DISCLAIMER - Not mine, I couldn't afford the motor and household insurance bills. I promise I'll scrub them down and give them back to DC comics, the WB and anyone else who does own a slice of them when I'm done with them. Story, such as it is, copyright Karen Colohan, August 2003.

Author's notes - This is futurefic, written for the Contre la Montre poetry challenge in 30 minutes. The poem that inspired this is The Stranger by Walter de la Mare, specifically these lines:

Is a tomb, lichened and crooked -
Its faded legend gone -
With but one rain-worn cherub's head
Of mouldering stone.

The stuff of legend, that was what Lex had promised him their friendship would be. He could still recall that conversation so vividly - the scents in the barn, the colours of the sunset as they'd traded warm smiles - those had never faded from his memory, even though so many years had passed.

In the end, though, it had proved to be a lie. How could there be a legend when there was no one to remember that their friendship had ever existed? At least, no one except for Superman, alien and, apparently, immortal who was left alone to reflect on the fact that it wasn't supposed to have been like this.

Long, long years ago when Cassandra had shown a boy called Clark Kent a vision of his future he'd seen an endless graveyard, populated by everyone that he knew... all but one. There had been no grave for Lex Luthor.

As the boy grew up he'd held onto that knowledge, storing it up together with Lex's words. Clark didn't know how, but they were going to have forever. And he'd continued to believe in that future, had clutched the promise of it close as he took Lex into his heart completely, building a life with him.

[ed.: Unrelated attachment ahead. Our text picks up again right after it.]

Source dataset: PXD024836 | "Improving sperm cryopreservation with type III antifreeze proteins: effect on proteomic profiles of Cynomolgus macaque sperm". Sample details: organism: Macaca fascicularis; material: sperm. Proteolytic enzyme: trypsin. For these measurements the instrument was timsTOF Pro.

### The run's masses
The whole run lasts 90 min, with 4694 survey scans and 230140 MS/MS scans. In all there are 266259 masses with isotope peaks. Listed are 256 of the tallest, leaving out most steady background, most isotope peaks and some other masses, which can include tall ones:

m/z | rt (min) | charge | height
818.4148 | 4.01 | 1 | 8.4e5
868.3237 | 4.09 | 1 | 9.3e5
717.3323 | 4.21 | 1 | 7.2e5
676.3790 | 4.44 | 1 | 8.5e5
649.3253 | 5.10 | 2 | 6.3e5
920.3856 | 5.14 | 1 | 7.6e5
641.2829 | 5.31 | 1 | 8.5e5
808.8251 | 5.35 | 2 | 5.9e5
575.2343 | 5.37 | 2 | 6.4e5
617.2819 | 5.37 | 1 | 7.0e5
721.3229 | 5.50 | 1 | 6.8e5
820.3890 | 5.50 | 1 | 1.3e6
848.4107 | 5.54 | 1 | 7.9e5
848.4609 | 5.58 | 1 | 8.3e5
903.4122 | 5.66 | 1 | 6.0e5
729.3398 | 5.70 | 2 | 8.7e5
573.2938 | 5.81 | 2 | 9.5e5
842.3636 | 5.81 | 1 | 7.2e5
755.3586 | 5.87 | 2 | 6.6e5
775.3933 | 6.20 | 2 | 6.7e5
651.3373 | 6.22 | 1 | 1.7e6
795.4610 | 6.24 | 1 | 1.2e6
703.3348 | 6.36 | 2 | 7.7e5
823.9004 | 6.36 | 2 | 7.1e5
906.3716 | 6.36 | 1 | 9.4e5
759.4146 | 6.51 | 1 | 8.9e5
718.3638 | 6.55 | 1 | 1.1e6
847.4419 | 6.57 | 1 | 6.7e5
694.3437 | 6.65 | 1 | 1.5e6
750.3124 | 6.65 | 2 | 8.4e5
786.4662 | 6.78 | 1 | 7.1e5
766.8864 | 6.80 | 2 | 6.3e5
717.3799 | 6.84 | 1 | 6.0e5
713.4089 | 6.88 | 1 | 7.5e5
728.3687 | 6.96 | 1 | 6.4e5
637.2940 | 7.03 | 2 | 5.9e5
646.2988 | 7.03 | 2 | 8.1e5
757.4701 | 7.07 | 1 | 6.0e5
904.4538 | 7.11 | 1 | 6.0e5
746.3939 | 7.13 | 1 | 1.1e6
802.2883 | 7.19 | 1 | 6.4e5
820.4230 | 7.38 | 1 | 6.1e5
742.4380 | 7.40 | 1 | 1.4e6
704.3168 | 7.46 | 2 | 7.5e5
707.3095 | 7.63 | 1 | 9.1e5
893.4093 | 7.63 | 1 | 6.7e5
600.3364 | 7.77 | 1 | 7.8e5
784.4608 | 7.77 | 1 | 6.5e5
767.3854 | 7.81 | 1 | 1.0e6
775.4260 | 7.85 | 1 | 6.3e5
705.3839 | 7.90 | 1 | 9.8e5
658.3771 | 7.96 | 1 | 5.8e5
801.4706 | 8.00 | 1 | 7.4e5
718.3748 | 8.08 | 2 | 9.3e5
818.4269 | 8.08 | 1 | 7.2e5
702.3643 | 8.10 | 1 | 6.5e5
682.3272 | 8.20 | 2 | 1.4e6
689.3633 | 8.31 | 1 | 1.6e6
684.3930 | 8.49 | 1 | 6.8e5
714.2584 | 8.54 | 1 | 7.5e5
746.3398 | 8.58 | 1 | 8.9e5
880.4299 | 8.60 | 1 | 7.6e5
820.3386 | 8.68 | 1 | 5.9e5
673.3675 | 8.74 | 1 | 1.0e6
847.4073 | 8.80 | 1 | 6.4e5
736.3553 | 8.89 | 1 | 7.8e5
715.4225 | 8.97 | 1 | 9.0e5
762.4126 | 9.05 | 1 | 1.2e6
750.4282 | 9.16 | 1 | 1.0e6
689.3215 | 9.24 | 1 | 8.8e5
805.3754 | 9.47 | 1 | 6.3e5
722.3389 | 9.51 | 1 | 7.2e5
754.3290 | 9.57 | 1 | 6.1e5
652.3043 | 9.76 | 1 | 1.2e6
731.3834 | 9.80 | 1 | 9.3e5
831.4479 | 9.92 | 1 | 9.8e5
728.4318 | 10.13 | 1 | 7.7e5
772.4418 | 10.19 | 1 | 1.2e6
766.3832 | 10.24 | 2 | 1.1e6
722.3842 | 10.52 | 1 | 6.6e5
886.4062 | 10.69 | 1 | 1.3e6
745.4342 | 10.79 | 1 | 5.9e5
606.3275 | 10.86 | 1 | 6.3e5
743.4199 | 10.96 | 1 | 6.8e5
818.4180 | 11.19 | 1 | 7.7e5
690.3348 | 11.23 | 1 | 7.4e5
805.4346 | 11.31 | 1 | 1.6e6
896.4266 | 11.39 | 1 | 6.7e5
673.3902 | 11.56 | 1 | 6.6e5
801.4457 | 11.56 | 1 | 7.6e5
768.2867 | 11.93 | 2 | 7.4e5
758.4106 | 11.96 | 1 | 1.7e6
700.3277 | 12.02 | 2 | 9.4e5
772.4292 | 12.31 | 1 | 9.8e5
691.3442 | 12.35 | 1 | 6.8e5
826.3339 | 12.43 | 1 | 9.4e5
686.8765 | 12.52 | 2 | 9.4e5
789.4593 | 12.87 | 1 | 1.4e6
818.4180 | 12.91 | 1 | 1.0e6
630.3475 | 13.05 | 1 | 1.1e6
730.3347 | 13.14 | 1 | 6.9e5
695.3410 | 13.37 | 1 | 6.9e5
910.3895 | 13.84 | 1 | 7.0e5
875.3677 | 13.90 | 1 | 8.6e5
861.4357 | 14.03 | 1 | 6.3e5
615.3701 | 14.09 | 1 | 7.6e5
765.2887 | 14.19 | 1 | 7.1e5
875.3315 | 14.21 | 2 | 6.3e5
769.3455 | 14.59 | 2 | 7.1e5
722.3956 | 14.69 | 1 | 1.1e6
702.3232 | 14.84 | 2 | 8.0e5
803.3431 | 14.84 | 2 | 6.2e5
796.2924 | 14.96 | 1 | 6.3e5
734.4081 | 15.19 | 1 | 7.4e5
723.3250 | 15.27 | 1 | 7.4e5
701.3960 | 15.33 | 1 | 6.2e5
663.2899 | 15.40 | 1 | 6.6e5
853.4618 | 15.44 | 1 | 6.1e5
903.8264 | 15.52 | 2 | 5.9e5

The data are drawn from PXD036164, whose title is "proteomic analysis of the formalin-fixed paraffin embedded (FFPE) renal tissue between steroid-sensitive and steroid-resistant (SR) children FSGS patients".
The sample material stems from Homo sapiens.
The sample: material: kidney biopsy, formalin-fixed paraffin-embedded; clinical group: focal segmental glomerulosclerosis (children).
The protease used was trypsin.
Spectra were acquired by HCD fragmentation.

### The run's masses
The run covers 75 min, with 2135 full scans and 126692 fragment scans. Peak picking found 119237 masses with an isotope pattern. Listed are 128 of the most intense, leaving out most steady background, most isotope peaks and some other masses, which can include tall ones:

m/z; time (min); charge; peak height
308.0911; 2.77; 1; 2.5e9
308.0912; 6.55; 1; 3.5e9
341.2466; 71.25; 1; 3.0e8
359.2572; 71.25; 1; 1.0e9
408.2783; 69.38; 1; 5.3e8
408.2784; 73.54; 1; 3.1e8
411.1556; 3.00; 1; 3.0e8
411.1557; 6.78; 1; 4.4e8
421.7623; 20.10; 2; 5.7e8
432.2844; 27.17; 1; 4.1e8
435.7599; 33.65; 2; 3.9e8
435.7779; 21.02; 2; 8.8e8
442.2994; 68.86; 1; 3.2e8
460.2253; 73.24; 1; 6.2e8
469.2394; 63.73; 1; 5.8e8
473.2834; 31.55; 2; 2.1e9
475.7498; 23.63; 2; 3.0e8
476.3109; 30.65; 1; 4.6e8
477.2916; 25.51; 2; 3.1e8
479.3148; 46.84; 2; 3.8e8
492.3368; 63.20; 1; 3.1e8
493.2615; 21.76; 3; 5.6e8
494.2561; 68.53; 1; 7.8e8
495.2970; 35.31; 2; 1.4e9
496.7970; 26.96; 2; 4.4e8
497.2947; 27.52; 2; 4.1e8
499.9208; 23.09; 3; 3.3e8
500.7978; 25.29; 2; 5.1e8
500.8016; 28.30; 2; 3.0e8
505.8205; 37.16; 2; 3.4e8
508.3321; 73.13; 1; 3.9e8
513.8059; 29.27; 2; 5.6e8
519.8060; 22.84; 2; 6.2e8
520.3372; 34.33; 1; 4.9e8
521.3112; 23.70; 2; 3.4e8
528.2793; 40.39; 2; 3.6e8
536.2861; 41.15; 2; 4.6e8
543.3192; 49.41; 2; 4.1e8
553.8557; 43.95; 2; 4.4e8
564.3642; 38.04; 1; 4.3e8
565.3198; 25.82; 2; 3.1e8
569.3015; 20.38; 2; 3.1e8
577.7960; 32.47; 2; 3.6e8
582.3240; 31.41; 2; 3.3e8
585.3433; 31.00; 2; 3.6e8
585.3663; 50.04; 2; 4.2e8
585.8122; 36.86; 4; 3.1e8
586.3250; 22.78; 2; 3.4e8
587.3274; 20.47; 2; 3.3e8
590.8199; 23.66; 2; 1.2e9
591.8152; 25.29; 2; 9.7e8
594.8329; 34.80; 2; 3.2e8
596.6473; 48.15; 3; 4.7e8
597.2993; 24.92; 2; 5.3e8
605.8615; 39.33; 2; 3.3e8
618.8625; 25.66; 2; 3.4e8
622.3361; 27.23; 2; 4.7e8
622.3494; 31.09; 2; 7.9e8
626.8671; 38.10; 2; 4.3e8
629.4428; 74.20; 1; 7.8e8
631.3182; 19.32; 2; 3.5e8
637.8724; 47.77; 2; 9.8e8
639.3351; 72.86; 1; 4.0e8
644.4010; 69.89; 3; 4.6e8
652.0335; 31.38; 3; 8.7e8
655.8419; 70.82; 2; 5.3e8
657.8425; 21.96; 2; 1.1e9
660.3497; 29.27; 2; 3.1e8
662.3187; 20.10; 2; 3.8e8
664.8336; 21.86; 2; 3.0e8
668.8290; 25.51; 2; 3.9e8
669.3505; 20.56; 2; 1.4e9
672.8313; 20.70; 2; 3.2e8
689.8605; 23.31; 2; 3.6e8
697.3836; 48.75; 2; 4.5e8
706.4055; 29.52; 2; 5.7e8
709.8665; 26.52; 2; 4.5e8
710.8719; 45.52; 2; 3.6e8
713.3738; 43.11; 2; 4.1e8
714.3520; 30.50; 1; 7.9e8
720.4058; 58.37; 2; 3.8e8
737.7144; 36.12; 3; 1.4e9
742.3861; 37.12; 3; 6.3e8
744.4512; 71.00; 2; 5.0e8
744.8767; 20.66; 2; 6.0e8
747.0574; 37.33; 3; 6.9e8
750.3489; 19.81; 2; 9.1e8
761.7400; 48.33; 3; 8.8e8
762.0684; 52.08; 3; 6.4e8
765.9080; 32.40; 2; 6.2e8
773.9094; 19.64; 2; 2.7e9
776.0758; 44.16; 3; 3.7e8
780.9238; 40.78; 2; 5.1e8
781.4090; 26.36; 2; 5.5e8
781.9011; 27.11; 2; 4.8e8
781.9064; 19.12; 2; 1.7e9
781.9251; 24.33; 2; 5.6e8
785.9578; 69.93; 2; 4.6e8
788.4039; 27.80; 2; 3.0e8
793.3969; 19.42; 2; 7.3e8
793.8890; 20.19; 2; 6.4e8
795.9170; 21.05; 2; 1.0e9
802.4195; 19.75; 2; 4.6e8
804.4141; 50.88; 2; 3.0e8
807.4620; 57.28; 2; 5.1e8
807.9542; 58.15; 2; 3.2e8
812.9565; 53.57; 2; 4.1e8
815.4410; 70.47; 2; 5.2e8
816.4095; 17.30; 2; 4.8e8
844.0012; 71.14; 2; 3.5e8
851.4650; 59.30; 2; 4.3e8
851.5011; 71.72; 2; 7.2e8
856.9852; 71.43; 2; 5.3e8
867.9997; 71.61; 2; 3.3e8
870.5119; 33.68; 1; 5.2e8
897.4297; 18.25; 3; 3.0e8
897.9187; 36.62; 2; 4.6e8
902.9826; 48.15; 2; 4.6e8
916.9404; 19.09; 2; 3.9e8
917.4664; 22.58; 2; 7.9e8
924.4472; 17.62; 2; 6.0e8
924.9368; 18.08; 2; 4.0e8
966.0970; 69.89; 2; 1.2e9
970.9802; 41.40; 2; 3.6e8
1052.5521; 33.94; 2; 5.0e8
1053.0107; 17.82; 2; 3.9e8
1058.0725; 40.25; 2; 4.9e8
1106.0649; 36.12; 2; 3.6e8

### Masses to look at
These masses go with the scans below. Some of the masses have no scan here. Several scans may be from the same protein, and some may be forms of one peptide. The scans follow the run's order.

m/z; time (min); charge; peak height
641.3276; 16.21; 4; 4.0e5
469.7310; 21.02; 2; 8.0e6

The president and his husband, the renowned reporter for the Daily Planet, had certainly been legendary in those days. Meanwhile, Superman had built his own myth - the benevolent alien who helped keep the world safe, remote and untouchable in his Fortress of Solitude.

The passing years had slowly begun to fill the graveyard of Clark's vision, his family and friends passing one by one. He mourned them and then went on with his life, Lex remaining strong and constant by his side. Despite his losses, Clark had been happy then. It seemed that something good had come of the meteor mutations at last and the future seemed bright.

But forever wasn't to be. Lex's meteor enhanced metabolism could only endure for so long, it turned out. He aged slowly but inexorably. He fought the inevitable with all the strength of his will and the best technology that Luthor money could buy, but eventually Lex had been forced to admit defeat.

Superman could remember that day so clearly that, even now, it still ached deep inside him, the memory of Lex's final, weak breath. It was the moment that Clark had also accepted the end of his existence, leaving only Superman behind.

He had made Cassandra's vision the truth in the days that followed, though not in the way that he'd always hoped for. His family and friends had all been buried in the graveyard in Smallville, but Lex had another resting place. In his last act, Clark Kent had buried Lex Luthor in Metropolis, close to his mother, finally reuniting them in death. His memorial had been much simpler than Lillian's, but Clark had been certain that Lex wouldn't mind.

That had been many years ago. The cemetery was old and overgrown now, the yew trees casting an almost impenetrable shade. The place was seldom visited, except perhaps by the ghosts of people long dead. After all, who was left alive now who remembered those buried within its walls?

Reverent fingers touched the crumbling headstone. He sought the faint traces of the faded inscription, knowing the words by heart.

Lex Luthor, beloved husband and son.

Head bowed, Superman vowed silently that, while he still lived, he would keep the legend alive.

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